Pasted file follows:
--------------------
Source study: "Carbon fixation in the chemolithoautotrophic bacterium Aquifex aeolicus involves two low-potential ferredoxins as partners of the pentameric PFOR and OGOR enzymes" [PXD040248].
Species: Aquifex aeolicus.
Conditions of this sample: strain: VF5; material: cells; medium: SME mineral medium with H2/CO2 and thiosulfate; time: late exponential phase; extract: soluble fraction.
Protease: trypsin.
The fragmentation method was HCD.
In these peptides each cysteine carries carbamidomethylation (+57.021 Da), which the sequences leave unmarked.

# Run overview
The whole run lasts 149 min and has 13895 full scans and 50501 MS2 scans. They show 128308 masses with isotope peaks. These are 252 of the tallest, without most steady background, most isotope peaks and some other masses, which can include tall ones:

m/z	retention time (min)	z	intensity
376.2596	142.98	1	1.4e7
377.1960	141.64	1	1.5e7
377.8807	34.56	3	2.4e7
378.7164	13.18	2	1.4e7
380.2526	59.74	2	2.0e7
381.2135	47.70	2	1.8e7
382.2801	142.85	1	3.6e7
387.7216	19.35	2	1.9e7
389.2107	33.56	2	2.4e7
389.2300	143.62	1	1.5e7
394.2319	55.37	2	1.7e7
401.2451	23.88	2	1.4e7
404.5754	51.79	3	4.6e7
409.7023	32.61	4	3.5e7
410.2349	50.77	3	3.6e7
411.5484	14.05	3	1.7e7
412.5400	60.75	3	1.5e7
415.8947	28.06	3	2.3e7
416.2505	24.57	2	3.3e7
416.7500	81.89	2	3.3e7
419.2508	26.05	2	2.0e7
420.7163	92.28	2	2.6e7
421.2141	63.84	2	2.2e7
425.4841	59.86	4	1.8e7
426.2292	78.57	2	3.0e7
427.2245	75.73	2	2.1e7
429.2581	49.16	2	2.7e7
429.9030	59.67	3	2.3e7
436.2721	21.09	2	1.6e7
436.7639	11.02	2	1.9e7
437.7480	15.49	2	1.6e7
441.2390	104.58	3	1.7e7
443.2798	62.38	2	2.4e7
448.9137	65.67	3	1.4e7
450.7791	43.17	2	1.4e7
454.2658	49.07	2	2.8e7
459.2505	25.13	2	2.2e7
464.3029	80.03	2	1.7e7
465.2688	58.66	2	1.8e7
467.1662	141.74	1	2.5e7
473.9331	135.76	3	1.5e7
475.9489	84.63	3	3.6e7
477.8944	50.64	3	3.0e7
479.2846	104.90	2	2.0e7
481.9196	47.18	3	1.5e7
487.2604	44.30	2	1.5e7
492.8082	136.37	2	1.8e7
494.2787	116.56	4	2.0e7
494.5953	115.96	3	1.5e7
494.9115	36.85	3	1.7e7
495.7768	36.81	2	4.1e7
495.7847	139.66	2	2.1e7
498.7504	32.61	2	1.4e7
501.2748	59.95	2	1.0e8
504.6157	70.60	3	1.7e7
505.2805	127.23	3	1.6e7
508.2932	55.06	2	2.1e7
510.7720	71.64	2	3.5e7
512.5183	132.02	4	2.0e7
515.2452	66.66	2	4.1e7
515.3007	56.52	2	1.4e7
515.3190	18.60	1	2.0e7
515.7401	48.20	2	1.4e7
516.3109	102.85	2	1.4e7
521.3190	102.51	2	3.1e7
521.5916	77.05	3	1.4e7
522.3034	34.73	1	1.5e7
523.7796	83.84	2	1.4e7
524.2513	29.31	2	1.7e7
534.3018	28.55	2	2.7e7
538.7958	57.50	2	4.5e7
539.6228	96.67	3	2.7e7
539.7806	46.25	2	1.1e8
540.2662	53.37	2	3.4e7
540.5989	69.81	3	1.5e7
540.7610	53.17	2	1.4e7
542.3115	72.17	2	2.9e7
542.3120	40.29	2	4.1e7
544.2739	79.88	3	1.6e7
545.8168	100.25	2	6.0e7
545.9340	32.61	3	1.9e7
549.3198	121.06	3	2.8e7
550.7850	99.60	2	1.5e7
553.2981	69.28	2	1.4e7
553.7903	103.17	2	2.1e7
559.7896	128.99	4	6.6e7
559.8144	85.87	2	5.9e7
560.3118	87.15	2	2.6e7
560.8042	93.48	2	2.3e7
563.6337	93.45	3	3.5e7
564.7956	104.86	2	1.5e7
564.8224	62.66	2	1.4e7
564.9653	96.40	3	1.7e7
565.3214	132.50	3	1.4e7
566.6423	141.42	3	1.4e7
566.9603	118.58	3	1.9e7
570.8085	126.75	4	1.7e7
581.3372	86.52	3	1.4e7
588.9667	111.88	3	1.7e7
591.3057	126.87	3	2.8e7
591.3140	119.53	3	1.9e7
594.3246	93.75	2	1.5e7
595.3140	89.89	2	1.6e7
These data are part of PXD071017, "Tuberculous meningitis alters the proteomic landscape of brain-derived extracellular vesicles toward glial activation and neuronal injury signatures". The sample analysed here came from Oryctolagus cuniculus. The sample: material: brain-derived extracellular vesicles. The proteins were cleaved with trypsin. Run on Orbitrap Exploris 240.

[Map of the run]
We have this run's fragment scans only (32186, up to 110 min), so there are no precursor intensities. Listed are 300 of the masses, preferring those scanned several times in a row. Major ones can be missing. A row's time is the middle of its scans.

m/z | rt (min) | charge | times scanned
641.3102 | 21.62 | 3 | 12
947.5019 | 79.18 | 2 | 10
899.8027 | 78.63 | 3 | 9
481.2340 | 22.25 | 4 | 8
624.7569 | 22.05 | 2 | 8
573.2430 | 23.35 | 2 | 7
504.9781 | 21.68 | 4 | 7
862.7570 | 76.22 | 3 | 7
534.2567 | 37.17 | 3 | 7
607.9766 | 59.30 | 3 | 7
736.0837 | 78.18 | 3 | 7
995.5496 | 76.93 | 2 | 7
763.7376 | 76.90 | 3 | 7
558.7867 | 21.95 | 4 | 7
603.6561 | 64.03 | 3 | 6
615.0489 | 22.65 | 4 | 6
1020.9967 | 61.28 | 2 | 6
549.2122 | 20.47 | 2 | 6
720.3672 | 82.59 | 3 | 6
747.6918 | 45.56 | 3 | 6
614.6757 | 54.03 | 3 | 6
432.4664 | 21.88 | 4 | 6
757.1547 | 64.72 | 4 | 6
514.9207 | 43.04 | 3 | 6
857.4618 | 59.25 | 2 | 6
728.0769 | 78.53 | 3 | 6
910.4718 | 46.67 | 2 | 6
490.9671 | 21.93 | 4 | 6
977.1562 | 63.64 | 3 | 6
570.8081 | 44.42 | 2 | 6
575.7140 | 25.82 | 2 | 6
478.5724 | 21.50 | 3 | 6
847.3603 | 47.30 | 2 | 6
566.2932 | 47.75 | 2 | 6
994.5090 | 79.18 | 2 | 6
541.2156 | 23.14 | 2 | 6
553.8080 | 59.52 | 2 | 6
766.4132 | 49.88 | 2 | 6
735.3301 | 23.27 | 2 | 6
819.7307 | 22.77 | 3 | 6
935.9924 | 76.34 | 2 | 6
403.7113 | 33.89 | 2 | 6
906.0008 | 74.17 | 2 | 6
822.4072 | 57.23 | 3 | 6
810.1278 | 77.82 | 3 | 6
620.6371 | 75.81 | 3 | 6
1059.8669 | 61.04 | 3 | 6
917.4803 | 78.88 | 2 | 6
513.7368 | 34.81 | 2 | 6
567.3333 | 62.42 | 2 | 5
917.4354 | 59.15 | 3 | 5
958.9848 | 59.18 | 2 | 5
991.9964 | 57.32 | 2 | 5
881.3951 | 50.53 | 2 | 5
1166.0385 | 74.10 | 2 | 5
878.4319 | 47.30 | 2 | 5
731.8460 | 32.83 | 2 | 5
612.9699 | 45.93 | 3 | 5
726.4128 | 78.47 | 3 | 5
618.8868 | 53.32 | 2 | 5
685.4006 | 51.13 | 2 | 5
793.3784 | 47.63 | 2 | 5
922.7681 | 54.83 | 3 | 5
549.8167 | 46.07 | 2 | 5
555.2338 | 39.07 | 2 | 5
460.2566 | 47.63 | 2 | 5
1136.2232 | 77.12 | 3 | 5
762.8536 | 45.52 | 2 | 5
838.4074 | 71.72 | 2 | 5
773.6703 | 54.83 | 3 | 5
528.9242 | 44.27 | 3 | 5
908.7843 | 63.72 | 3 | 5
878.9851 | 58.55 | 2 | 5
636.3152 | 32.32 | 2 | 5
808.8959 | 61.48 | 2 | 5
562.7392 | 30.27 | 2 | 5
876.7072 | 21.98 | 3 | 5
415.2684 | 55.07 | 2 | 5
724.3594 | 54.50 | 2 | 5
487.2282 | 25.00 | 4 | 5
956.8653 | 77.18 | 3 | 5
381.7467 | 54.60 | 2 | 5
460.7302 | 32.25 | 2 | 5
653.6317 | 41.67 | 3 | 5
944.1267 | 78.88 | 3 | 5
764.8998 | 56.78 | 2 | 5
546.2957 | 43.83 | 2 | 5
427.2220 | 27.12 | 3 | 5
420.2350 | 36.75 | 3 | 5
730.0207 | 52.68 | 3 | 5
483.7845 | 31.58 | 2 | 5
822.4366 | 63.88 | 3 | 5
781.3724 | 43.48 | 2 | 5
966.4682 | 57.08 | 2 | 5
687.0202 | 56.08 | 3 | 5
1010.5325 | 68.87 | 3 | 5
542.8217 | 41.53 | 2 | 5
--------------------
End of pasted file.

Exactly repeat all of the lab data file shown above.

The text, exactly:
Source study: "Carbon fixation in the chemolithoautotrophic bacterium Aquifex aeolicus involves two low-potential ferredoxins as partners of the pentameric PFOR and OGOR enzymes" [PXD040248].
Species: Aquifex aeolicus.
Conditions of this sample: strain: VF5; material: cells; medium: SME mineral medium with H2/CO2 and thiosulfate; time: late exponential phase; extract: soluble fraction.
Protease: trypsin.
The fragmentation method was HCD.
In these peptides each cysteine carries carbamidomethylation (+57.021 Da), which the sequences leave unmarked.

# Run overview
The whole run lasts 149 min and has 13895 full scans and 50501 MS2 scans. They show 128308 masses with isotope peaks. These are 252 of the tallest, without most steady background, most isotope peaks and some other masses, which can include tall ones:

m/z	retention time (min)	z	intensity
376.2596	142.98	1	1.4e7
377.1960	141.64	1	1.5e7
377.8807	34.56	3	2.4e7
378.7164	13.18	2	1.4e7
380.2526	59.74	2	2.0e7
381.2135	47.70	2	1.8e7
382.2801	142.85	1	3.6e7
387.7216	19.35	2	1.9e7
389.2107	33.56	2	2.4e7
389.2300	143.62	1	1.5e7
394.2319	55.37	2	1.7e7
401.2451	23.88	2	1.4e7
404.5754	51.79	3	4.6e7
409.7023	32.61	4	3.5e7
410.2349	50.77	3	3.6e7
411.5484	14.05	3	1.7e7
412.5400	60.75	3	1.5e7
415.8947	28.06	3	2.3e7
416.2505	24.57	2	3.3e7
416.7500	81.89	2	3.3e7
419.2508	26.05	2	2.0e7
420.7163	92.28	2	2.6e7
421.2141	63.84	2	2.2e7
425.4841	59.86	4	1.8e7
426.2292	78.57	2	3.0e7
427.2245	75.73	2	2.1e7
429.2581	49.16	2	2.7e7
429.9030	59.67	3	2.3e7
436.2721	21.09	2	1.6e7
436.7639	11.02	2	1.9e7
437.7480	15.49	2	1.6e7
441.2390	104.58	3	1.7e7
443.2798	62.38	2	2.4e7
448.9137	65.67	3	1.4e7
450.7791	43.17	2	1.4e7
454.2658	49.07	2	2.8e7
459.2505	25.13	2	2.2e7
464.3029	80.03	2	1.7e7
465.2688	58.66	2	1.8e7
467.1662	141.74	1	2.5e7
473.9331	135.76	3	1.5e7
475.9489	84.63	3	3.6e7
477.8944	50.64	3	3.0e7
479.2846	104.90	2	2.0e7
481.9196	47.18	3	1.5e7
487.2604	44.30	2	1.5e7
492.8082	136.37	2	1.8e7
494.2787	116.56	4	2.0e7
494.5953	115.96	3	1.5e7
494.9115	36.85	3	1.7e7
495.7768	36.81	2	4.1e7
495.7847	139.66	2	2.1e7
498.7504	32.61	2	1.4e7
501.2748	59.95	2	1.0e8
504.6157	70.60	3	1.7e7
505.2805	127.23	3	1.6e7
508.2932	55.06	2	2.1e7
510.7720	71.64	2	3.5e7
512.5183	132.02	4	2.0e7
515.2452	66.66	2	4.1e7
515.3007	56.52	2	1.4e7
515.3190	18.60	1	2.0e7
515.7401	48.20	2	1.4e7
516.3109	102.85	2	1.4e7
521.3190	102.51	2	3.1e7
521.5916	77.05	3	1.4e7
522.3034	34.73	1	1.5e7
523.7796	83.84	2	1.4e7
524.2513	29.31	2	1.7e7
534.3018	28.55	2	2.7e7
538.7958	57.50	2	4.5e7
539.6228	96.67	3	2.7e7
539.7806	46.25	2	1.1e8
540.2662	53.37	2	3.4e7
540.5989	69.81	3	1.5e7
540.7610	53.17	2	1.4e7
542.3115	72.17	2	2.9e7
542.3120	40.29	2	4.1e7
544.2739	79.88	3	1.6e7
545.8168	100.25	2	6.0e7
545.9340	32.61	3	1.9e7
549.3198	121.06	3	2.8e7
550.7850	99.60	2	1.5e7
553.2981	69.28	2	1.4e7
553.7903	103.17	2	2.1e7
559.7896	128.99	4	6.6e7
559.8144	85.87	2	5.9e7
560.3118	87.15	2	2.6e7
560.8042	93.48	2	2.3e7
563.6337	93.45	3	3.5e7
564.7956	104.86	2	1.5e7
564.8224	62.66	2	1.4e7
564.9653	96.40	3	1.7e7
565.3214	132.50	3	1.4e7
566.6423	141.42	3	1.4e7
566.9603	118.58	3	1.9e7
570.8085	126.75	4	1.7e7
581.3372	86.52	3	1.4e7
588.9667	111.88	3	1.7e7
591.3057	126.87	3	2.8e7
591.3140	119.53	3	1.9e7
594.3246	93.75	2	1.5e7
595.3140	89.89	2	1.6e7
These data are part of PXD071017, "Tuberculous meningitis alters the proteomic landscape of brain-derived extracellular vesicles toward glial activation and neuronal injury signatures". The sample analysed here came from Oryctolagus cuniculus. The sample: material: brain-derived extracellular vesicles. The proteins were cleaved with trypsin. Run on Orbitrap Exploris 240.

[Map of the run]
We have this run's fragment scans only (32186, up to 110 min), so there are no precursor intensities. Listed are 300 of the masses, preferring those scanned several times in a row. Major ones can be missing. A row's time is the middle of its scans.

m/z | rt (min) | charge | times scanned
641.3102 | 21.62 | 3 | 12
947.5019 | 79.18 | 2 | 10
899.8027 | 78.63 | 3 | 9
481.2340 | 22.25 | 4 | 8
624.7569 | 22.05 | 2 | 8
573.2430 | 23.35 | 2 | 7
504.9781 | 21.68 | 4 | 7
862.7570 | 76.22 | 3 | 7
534.2567 | 37.17 | 3 | 7
607.9766 | 59.30 | 3 | 7
736.0837 | 78.18 | 3 | 7
995.5496 | 76.93 | 2 | 7
763.7376 | 76.90 | 3 | 7
558.7867 | 21.95 | 4 | 7
603.6561 | 64.03 | 3 | 6
615.0489 | 22.65 | 4 | 6
1020.9967 | 61.28 | 2 | 6
549.2122 | 20.47 | 2 | 6
720.3672 | 82.59 | 3 | 6
747.6918 | 45.56 | 3 | 6
614.6757 | 54.03 | 3 | 6
432.4664 | 21.88 | 4 | 6
757.1547 | 64.72 | 4 | 6
514.9207 | 43.04 | 3 | 6
857.4618 | 59.25 | 2 | 6
728.0769 | 78.53 | 3 | 6
910.4718 | 46.67 | 2 | 6
490.9671 | 21.93 | 4 | 6
977.1562 | 63.64 | 3 | 6
570.8081 | 44.42 | 2 | 6
575.7140 | 25.82 | 2 | 6
478.5724 | 21.50 | 3 | 6
847.3603 | 47.30 | 2 | 6
566.2932 | 47.75 | 2 | 6
994.5090 | 79.18 | 2 | 6
541.2156 | 23.14 | 2 | 6
553.8080 | 59.52 | 2 | 6
766.4132 | 49.88 | 2 | 6
735.3301 | 23.27 | 2 | 6
819.7307 | 22.77 | 3 | 6
935.9924 | 76.34 | 2 | 6
403.7113 | 33.89 | 2 | 6
906.0008 | 74.17 | 2 | 6
822.4072 | 57.23 | 3 | 6
810.1278 | 77.82 | 3 | 6
620.6371 | 75.81 | 3 | 6
1059.8669 | 61.04 | 3 | 6
917.4803 | 78.88 | 2 | 6
513.7368 | 34.81 | 2 | 6
567.3333 | 62.42 | 2 | 5
917.4354 | 59.15 | 3 | 5
958.9848 | 59.18 | 2 | 5
991.9964 | 57.32 | 2 | 5
881.3951 | 50.53 | 2 | 5
1166.0385 | 74.10 | 2 | 5
878.4319 | 47.30 | 2 | 5
731.8460 | 32.83 | 2 | 5
612.9699 | 45.93 | 3 | 5
726.4128 | 78.47 | 3 | 5
618.8868 | 53.32 | 2 | 5
685.4006 | 51.13 | 2 | 5
793.3784 | 47.63 | 2 | 5
922.7681 | 54.83 | 3 | 5
549.8167 | 46.07 | 2 | 5
555.2338 | 39.07 | 2 | 5
460.2566 | 47.63 | 2 | 5
1136.2232 | 77.12 | 3 | 5
762.8536 | 45.52 | 2 | 5
838.4074 | 71.72 | 2 | 5
773.6703 | 54.83 | 3 | 5
528.9242 | 44.27 | 3 | 5
908.7843 | 63.72 | 3 | 5
878.9851 | 58.55 | 2 | 5
636.3152 | 32.32 | 2 | 5
808.8959 | 61.48 | 2 | 5
562.7392 | 30.27 | 2 | 5
876.7072 | 21.98 | 3 | 5
415.2684 | 55.07 | 2 | 5
724.3594 | 54.50 | 2 | 5
487.2282 | 25.00 | 4 | 5
956.8653 | 77.18 | 3 | 5
381.7467 | 54.60 | 2 | 5
460.7302 | 32.25 | 2 | 5
653.6317 | 41.67 | 3 | 5
944.1267 | 78.88 | 3 | 5
764.8998 | 56.78 | 2 | 5
546.2957 | 43.83 | 2 | 5
427.2220 | 27.12 | 3 | 5
420.2350 | 36.75 | 3 | 5
730.0207 | 52.68 | 3 | 5
483.7845 | 31.58 | 2 | 5
822.4366 | 63.88 | 3 | 5
781.3724 | 43.48 | 2 | 5
966.4682 | 57.08 | 2 | 5
687.0202 | 56.08 | 3 | 5
1010.5325 | 68.87 | 3 | 5
542.8217 | 41.53 | 2 | 5